Region The geographic location of your MDC deployment. east
External domain name The name of the zone you want to use for your MDC deployment.
Internal domain name The name of the internal zone that's used for infrastructure services in the MDC. It's directory service-integrated and private (not reachable from outside the MDC deployment). azurestack.local
DNS forwarders DNS servers that are used to forward DNS queries, DNS zones, and records that are hosted outside MDC, either on the corporate intranet or public internet. You can edit the DNS forwarder value with the Set-AzSDnsForwarder cmdlet after deployment.
Naming prefix (optional) The naming prefix you want your MDC infrastructure role instance machine names to have. If not provided, the default is azs. azs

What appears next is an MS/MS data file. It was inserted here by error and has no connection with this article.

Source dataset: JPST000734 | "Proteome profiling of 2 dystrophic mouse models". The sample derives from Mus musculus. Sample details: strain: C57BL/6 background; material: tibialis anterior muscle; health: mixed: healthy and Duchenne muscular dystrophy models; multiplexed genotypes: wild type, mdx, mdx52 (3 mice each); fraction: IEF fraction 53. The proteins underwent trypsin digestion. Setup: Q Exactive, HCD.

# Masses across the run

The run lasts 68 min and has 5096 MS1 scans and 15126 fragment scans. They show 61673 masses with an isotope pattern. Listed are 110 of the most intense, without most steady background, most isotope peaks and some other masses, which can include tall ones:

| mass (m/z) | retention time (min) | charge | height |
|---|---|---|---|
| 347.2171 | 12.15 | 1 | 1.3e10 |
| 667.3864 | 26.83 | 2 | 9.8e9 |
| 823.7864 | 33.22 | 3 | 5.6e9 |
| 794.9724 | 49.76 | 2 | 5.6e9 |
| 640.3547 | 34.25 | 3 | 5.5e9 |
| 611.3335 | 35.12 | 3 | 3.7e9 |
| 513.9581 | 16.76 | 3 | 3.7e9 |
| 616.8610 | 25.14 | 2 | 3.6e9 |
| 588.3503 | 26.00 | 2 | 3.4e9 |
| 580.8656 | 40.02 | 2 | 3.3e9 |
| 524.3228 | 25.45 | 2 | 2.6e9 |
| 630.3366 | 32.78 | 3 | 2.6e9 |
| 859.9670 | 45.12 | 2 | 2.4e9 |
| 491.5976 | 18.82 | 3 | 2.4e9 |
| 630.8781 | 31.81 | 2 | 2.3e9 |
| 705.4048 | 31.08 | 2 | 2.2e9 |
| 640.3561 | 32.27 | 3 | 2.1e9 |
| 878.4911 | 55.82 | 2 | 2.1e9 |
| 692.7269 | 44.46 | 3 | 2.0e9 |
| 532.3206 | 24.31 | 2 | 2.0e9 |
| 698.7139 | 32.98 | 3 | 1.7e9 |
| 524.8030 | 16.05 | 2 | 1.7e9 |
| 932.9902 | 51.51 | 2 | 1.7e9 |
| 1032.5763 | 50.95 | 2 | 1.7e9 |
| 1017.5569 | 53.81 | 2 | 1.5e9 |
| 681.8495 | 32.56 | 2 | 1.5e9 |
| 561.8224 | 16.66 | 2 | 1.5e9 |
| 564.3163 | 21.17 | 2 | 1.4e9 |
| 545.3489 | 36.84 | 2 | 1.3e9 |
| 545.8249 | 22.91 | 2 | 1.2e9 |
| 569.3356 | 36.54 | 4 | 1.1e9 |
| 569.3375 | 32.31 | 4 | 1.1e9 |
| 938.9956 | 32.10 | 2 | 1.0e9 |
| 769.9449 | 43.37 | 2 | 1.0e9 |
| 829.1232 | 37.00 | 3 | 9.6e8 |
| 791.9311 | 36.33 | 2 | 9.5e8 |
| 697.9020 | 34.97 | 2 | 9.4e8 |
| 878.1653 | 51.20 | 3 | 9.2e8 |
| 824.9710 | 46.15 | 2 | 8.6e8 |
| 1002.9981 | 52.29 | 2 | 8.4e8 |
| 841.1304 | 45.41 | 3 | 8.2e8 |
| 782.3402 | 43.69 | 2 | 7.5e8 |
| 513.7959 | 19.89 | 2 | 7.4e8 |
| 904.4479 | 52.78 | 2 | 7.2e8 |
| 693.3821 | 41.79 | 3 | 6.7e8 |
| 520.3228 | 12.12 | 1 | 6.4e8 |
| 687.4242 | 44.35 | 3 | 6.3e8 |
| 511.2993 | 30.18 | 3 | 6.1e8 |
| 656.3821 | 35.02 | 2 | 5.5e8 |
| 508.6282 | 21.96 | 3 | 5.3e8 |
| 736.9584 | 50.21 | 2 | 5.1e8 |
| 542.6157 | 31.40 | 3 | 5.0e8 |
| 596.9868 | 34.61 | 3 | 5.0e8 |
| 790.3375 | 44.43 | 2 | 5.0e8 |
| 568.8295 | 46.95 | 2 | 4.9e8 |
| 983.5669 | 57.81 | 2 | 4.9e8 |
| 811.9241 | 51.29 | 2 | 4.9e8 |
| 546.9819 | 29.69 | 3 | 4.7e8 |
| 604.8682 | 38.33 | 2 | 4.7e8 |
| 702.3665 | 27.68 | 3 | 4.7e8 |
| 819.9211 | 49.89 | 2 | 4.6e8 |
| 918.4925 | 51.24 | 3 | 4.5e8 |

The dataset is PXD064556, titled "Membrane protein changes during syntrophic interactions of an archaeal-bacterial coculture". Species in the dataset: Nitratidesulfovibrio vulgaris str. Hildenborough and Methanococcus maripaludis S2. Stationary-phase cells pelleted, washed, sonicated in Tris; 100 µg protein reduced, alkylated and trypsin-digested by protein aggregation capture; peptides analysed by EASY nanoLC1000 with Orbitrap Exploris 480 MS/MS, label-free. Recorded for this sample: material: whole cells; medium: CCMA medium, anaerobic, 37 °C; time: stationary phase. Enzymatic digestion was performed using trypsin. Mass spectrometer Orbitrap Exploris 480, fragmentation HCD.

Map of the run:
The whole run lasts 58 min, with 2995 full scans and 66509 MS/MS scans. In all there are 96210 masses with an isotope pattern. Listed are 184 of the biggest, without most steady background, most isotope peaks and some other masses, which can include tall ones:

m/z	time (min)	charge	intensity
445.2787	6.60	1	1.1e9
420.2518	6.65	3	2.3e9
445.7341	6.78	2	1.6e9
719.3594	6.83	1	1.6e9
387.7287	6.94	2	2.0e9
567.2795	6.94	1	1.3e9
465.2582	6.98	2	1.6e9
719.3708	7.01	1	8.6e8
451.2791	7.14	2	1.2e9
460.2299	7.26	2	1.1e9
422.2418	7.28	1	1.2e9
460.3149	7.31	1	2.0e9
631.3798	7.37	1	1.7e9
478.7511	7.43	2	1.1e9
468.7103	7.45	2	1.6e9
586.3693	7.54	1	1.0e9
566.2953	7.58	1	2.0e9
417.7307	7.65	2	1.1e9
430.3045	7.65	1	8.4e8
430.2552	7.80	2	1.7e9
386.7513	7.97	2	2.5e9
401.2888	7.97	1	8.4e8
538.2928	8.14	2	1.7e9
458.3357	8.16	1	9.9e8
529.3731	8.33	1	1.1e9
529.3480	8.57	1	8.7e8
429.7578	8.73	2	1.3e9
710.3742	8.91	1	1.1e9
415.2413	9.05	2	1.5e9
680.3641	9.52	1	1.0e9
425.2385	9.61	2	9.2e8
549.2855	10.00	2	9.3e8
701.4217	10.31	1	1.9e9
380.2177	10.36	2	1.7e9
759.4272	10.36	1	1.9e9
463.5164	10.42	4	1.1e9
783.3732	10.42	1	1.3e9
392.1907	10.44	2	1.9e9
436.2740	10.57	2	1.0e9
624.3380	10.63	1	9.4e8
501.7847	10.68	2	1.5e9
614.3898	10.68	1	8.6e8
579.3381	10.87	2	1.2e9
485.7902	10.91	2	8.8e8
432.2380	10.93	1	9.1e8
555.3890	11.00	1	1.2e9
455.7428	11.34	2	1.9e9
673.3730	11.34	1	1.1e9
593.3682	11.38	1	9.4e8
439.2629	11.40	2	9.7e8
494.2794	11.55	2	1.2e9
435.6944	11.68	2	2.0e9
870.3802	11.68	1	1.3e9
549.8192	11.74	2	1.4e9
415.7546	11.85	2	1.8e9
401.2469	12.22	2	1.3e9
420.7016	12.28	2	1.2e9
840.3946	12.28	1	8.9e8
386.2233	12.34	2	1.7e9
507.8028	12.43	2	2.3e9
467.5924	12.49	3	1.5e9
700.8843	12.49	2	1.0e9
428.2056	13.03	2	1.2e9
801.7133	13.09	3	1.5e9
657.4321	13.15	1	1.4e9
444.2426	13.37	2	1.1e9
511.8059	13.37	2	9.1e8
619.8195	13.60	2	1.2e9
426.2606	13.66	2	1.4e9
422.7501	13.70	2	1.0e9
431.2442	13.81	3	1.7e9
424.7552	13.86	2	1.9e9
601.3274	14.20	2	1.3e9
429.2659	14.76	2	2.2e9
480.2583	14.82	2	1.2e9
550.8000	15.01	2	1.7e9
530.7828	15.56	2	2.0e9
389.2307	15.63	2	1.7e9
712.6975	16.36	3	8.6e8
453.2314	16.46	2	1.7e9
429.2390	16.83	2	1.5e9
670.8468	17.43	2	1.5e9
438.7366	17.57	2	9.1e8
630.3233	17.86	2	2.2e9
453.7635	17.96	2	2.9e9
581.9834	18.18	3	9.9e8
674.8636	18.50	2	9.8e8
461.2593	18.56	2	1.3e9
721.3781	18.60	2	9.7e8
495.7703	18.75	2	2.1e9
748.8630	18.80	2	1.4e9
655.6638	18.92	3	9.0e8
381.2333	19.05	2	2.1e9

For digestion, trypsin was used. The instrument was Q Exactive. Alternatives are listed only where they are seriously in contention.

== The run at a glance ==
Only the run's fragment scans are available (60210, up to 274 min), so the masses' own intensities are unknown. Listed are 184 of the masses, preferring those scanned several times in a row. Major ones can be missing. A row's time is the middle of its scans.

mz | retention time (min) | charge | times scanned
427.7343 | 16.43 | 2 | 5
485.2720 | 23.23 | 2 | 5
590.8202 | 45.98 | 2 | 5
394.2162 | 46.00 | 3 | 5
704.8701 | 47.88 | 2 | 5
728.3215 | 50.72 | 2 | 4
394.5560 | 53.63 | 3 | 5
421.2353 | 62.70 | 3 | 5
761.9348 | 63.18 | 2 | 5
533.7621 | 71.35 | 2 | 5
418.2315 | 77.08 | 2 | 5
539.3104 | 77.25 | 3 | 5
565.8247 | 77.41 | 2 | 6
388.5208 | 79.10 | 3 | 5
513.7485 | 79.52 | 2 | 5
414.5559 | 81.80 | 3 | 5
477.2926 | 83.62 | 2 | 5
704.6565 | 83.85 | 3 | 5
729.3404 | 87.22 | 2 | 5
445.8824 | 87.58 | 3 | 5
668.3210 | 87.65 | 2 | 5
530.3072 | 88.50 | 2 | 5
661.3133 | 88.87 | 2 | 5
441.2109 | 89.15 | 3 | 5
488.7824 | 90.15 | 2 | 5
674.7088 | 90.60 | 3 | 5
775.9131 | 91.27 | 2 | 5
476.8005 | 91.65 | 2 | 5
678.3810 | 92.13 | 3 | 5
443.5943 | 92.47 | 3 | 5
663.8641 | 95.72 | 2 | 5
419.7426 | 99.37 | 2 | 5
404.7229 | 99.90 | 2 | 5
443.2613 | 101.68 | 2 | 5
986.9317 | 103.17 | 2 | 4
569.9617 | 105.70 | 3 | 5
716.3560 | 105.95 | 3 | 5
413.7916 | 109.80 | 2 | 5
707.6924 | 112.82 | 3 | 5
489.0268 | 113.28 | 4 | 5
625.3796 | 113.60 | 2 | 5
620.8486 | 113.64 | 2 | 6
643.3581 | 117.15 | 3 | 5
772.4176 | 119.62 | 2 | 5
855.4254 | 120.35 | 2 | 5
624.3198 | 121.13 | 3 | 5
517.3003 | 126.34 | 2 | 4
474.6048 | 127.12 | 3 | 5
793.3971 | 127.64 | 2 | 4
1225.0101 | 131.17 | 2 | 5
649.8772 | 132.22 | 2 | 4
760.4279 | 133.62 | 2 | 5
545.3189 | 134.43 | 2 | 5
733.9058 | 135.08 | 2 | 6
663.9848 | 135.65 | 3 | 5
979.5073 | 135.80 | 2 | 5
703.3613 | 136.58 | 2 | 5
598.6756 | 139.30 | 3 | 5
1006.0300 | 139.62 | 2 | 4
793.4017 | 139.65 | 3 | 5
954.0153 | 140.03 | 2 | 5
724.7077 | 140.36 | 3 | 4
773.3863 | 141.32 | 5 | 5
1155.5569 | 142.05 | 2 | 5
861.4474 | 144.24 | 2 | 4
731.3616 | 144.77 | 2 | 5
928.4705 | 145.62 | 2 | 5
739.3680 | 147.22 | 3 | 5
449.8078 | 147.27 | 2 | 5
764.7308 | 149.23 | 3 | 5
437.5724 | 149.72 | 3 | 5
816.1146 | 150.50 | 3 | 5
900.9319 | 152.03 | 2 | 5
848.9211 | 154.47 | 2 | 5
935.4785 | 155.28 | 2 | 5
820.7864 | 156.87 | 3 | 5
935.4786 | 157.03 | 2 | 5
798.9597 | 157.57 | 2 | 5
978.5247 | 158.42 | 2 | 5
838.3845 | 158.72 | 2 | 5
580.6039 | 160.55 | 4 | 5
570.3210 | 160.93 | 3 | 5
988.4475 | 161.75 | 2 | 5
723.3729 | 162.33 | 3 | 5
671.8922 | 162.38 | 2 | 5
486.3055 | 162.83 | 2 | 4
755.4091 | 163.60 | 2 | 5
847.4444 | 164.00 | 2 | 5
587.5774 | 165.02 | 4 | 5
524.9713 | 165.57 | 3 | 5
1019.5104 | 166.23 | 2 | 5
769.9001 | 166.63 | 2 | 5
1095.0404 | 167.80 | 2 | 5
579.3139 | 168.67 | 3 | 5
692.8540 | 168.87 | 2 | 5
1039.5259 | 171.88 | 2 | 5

The fully qualified domain name (FQDN) of your MDC deployment and endpoints is the combination of the region parameter and the external domain name parameter. Using the values from the examples in the previous table, the FQDN for this MDC deployment would be

Examples of some of the endpoints for this deployment would look like the following URLs:


To use this example DNS namespace for an MDC deployment, the following conditions are required:

  • The zone is registered with a domain registrar, internal corporate DNS server, or both. Registration depends on your name resolution requirements.
  • The child domain exists under the zone
  • The DNS servers that host the zones and can be reached from the MDC deployment.

To resolve DNS names for MDC endpoints and instances from outside MDC, you must integrate the DNS servers. Include servers that host the external DNS zone for MDC with the DNS servers that host the parent zone you want to use.

DNS name labels